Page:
Saint Columba, patron saint of the island of Iona and patron saint of St Columba’s Catholic College, Springwood, was born on the 7th of December 521 AD near Lough Gartan in Donegal.
He came from royal Irish blood and could have been king of Ireland had he not turned to the church. His birth was foretold by Saint Patrick and his disciple, Maucta, and an angel came to his mother in a dream on the night of his birth to tell of “one who would be reckoned as one of the prophets of God who should lead innumerable souls to the heavenly country.”
Columba, the latinised version of his name by which he is best known, may well be the archetype of the Celtic saint.
He is a mass of contradictions:
- spending his life for the Iona mission to Scotland, yet with his heart secure in Derry
- he was a bringer of a reconciling Gospel to the Irish of the Dalriada colony and the Picts, but his pride and arrogance caused a bloody battle in his native Ireland
- he was gentle to the weak and hospitable to the stranger, but his discipline was hard on himself and his community
- he forswore his won noble heritage to become a wanderer for Christ, but continually involved himself in the politics of Scotland and Ireland.
From his community of Iona, the Gospel traveled to the pagan Angles of the south and across the disintegrated remains of the Roman Empire. Columba, in an odd fashion, may be the patron saint of countless small churches which flagrantly violate copyright laws in copying music and documents.
The story of Columba's exile (or at least one version of the story) has its roots in a conflict between Columba and Finnian of Clonard, his master.
The conflict centred on one of the most precious items in Ireland at the time - a book. As books were inscribed on animal skins (papyrus not being suitable to the damp Irish climate), and as cattle was the basic form of currency (the value of a person in the social order was not infrequently reckoned in cattle), a book was a symbol of wealth as well as prestige. Further, a book of Holy Scripture had particular value. Finnian owned a Psalter, the Book of Psalms.
Columba snuck into Finnian's study each night to copy Finnian's treasured possession. When Columba was discovered he was brought before the local high king, unfortunately a rival to Columba's own powerful clan. King Diarmit, hearing the case, pronounced the judgment that still echoes in our litigious time: "To every cow its calf, to every book its copy."
Columba was humiliated and when Diarmit violated the law of monastic sanctuary in order to arrest and execute a kinsman of Columba, the saint took the opportunity to rouse his own clan, the Ui Neill, to battle. Columba's clan won the day - and by chance the Psalter as well, but three thousand men lost their lives in the process.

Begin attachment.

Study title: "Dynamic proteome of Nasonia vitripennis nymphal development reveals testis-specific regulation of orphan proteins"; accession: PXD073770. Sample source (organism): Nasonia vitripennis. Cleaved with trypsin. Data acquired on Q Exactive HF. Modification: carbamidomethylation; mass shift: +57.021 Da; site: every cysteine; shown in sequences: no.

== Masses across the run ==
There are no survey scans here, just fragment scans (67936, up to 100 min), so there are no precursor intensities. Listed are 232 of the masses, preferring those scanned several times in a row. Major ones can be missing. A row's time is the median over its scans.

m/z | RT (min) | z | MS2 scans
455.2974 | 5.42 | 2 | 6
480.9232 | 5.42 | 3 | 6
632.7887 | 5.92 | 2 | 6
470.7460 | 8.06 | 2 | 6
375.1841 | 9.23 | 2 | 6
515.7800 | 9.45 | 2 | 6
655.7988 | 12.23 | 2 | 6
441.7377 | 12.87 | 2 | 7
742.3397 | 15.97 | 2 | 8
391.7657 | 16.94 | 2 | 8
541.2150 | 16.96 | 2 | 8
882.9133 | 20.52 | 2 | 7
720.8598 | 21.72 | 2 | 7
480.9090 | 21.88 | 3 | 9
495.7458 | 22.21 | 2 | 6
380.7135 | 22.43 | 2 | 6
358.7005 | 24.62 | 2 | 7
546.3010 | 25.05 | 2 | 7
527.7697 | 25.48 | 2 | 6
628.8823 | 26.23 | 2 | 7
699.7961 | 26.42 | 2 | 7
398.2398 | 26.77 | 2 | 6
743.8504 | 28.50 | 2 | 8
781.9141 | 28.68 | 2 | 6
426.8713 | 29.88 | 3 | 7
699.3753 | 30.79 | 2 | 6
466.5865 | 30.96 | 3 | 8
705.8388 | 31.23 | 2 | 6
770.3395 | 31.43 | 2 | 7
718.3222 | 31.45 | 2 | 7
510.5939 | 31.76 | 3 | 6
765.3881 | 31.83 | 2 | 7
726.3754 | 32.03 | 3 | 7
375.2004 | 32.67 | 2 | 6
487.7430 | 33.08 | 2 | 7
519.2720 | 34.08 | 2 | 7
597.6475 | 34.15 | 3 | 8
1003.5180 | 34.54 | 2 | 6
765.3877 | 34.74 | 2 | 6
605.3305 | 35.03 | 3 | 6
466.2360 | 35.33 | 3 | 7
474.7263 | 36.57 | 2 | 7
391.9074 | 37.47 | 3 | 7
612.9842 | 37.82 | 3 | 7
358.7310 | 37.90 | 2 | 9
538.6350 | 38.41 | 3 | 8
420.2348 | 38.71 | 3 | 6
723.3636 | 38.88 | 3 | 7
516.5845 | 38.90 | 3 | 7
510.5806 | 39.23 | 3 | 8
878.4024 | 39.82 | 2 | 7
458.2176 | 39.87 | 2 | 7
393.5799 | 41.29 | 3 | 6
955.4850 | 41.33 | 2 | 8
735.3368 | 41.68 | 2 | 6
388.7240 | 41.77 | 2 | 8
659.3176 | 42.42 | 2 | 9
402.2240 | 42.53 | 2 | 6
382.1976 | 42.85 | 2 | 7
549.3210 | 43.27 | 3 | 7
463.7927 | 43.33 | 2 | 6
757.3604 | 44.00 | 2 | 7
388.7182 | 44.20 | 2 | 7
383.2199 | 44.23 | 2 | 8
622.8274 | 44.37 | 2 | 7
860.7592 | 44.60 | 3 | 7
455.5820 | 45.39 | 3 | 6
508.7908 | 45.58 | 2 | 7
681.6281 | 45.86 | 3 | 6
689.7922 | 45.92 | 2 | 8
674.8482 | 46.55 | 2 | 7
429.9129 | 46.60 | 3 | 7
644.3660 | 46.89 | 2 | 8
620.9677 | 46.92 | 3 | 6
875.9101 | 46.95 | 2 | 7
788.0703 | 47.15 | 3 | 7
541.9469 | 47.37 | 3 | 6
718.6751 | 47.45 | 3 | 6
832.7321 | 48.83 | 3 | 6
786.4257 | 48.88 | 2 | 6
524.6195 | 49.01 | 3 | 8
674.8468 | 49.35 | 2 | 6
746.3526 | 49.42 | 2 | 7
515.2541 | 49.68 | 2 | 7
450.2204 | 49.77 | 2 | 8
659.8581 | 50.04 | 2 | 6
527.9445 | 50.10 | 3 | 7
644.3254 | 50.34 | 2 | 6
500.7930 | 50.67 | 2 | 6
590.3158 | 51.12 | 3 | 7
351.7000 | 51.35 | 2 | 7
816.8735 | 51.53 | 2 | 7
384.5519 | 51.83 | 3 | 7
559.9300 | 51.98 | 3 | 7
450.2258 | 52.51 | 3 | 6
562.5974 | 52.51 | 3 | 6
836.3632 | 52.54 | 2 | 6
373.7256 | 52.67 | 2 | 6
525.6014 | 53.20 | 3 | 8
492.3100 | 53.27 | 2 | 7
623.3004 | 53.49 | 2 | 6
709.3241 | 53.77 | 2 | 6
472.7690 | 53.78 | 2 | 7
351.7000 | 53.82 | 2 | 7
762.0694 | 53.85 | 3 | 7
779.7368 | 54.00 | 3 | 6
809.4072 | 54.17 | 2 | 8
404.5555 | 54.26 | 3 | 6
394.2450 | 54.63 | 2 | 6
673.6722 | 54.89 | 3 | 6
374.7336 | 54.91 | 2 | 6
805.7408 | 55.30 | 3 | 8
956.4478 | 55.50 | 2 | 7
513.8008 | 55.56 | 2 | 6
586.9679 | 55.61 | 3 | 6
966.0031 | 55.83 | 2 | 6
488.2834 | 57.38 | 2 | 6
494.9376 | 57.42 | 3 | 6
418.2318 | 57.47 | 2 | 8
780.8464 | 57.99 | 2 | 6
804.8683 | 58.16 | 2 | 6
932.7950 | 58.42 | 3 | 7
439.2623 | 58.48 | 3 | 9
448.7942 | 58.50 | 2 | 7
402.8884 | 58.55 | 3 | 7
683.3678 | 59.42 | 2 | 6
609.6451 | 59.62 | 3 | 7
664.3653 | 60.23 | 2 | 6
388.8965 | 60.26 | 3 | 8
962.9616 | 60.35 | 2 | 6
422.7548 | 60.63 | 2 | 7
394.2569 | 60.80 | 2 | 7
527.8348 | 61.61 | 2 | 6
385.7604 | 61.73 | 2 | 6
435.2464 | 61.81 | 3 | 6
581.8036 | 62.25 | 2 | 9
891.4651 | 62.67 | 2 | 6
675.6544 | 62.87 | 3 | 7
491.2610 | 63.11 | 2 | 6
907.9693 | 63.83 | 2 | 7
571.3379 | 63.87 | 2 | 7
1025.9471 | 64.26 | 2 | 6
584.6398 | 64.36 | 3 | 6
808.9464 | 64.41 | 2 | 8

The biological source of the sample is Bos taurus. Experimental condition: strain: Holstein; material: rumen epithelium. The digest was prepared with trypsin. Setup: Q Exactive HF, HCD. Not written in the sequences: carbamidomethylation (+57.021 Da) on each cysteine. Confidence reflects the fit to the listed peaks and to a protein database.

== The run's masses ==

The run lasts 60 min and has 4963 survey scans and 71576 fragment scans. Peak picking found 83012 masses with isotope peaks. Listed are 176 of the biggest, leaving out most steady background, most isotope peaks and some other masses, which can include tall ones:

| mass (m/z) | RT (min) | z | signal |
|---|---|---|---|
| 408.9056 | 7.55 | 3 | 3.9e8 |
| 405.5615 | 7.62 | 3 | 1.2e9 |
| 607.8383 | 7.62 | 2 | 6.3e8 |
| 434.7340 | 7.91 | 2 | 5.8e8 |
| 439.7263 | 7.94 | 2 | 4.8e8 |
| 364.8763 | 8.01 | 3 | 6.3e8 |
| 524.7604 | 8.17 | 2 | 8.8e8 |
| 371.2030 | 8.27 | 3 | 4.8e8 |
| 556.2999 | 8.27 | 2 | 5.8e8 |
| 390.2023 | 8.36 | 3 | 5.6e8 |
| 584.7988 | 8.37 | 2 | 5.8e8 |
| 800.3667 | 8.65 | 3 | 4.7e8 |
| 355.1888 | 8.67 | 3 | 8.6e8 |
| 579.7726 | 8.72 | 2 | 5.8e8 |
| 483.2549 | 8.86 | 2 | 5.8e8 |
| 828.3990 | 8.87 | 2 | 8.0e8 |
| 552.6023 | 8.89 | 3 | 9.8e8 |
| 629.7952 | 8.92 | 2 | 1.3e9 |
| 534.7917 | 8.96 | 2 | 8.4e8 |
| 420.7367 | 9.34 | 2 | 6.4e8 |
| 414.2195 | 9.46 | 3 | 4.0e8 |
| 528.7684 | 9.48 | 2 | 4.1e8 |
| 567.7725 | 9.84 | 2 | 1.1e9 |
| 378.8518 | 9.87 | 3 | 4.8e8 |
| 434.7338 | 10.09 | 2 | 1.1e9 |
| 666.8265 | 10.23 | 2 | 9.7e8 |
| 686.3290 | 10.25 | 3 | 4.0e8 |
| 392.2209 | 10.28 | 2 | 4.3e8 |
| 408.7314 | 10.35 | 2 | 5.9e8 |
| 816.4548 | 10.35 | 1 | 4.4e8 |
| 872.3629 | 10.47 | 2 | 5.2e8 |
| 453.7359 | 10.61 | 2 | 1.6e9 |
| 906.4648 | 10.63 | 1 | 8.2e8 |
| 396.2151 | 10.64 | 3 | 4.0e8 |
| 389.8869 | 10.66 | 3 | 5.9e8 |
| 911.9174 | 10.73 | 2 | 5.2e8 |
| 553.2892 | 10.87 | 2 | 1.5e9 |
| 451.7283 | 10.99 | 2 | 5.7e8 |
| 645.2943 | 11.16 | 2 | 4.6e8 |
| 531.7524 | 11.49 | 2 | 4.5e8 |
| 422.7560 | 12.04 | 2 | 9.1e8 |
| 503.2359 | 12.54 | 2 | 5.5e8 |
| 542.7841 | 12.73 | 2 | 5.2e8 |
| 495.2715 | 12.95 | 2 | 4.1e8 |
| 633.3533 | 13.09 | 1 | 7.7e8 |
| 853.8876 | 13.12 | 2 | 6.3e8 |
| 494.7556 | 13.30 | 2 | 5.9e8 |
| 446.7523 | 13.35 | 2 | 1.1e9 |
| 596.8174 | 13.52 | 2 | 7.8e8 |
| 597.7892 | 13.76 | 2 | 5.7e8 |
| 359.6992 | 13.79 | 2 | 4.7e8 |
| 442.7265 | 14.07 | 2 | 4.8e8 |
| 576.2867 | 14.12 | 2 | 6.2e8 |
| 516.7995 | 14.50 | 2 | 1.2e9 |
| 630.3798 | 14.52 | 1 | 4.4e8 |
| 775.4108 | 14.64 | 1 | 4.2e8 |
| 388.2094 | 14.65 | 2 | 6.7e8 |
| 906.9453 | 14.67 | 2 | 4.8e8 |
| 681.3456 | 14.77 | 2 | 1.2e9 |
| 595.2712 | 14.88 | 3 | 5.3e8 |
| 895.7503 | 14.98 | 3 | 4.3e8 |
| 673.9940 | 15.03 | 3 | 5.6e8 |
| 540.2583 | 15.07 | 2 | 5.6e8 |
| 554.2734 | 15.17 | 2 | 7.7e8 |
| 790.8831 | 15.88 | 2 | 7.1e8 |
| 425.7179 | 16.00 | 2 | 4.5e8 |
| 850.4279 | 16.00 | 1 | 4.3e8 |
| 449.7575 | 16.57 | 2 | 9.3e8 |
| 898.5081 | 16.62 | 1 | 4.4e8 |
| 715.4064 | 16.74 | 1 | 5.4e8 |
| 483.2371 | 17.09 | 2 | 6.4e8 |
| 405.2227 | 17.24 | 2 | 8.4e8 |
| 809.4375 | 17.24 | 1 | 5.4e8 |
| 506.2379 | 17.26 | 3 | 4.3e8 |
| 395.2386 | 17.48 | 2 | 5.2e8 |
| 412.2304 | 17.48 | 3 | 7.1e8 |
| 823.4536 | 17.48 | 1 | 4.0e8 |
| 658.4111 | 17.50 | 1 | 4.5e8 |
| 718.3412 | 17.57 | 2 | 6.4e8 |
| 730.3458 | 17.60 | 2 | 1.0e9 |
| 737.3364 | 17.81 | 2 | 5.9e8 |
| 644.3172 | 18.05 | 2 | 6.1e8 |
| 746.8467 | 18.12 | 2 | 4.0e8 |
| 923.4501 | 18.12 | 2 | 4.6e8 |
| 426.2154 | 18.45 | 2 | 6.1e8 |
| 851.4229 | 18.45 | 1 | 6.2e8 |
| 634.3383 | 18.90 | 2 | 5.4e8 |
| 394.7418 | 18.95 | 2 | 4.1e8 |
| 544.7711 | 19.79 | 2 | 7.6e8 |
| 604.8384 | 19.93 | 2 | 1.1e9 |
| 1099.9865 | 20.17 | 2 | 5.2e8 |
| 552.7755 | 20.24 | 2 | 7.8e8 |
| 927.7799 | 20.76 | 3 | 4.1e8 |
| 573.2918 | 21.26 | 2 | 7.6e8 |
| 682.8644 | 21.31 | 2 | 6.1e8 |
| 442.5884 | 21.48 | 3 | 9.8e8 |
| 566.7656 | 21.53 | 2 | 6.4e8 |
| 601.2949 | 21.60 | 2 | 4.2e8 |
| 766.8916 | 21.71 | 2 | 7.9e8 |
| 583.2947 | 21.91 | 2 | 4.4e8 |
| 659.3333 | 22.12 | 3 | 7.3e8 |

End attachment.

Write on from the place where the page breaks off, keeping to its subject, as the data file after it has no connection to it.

Columba was excommunicated for a time - the normal penance for a monk who takes up arms, and was sent into exile. It wasn't a particularly effective exile as Columba did return to Ireland several times, once to defend the bards when the nobles, tired of the bards' political satire, sought to have the order suppressed. However, Columba's exile had enormous repercussions for the Church in England, as the result of the exile was the founding of the Iona community.
From that community, Celtic monks travelled through the remains of the old empire and beyond, living and sharing the life of the Gospel. From that community, less than forty years after Columba's death, an Irish monk named Aidan was sent to the kingdom of Northumbria to bring the Gospel of the people of King Oswald.
Iona Abbey and high cross on Celtic Christian island of Iona
While Columba created a vibrant Christian community, and served as a sort of Patron Saint of the Celtic tradition in England, the year of his death also saw the arrival of one whose values would ultimately triumph over the Celtic style, Augustine of Canterbury. The continental pattern of the Church, based more on structure and order than on passion and relationships, found its foothold in the southeast of England. In less than a century after Augustine's landing, the way of Columba and Aidan was rejected by the Anglo-Saxon kings in favour of the way of Augustine and the old imperial church. Yet Augustine's mission needed the vitality and community orientation of Celtic Christianity, the tradition of Columba, to penetrate and convert the Saxon kingdoms.
The institutional breakdown of the current era creates a climate where passion and relationships speak more powerfully to the contemporary soul than order and structure. Columba's foundation at Iona has been restored in this century. God grant his style of discipleship with return to the Church as well.
Columba died on June 9, 597.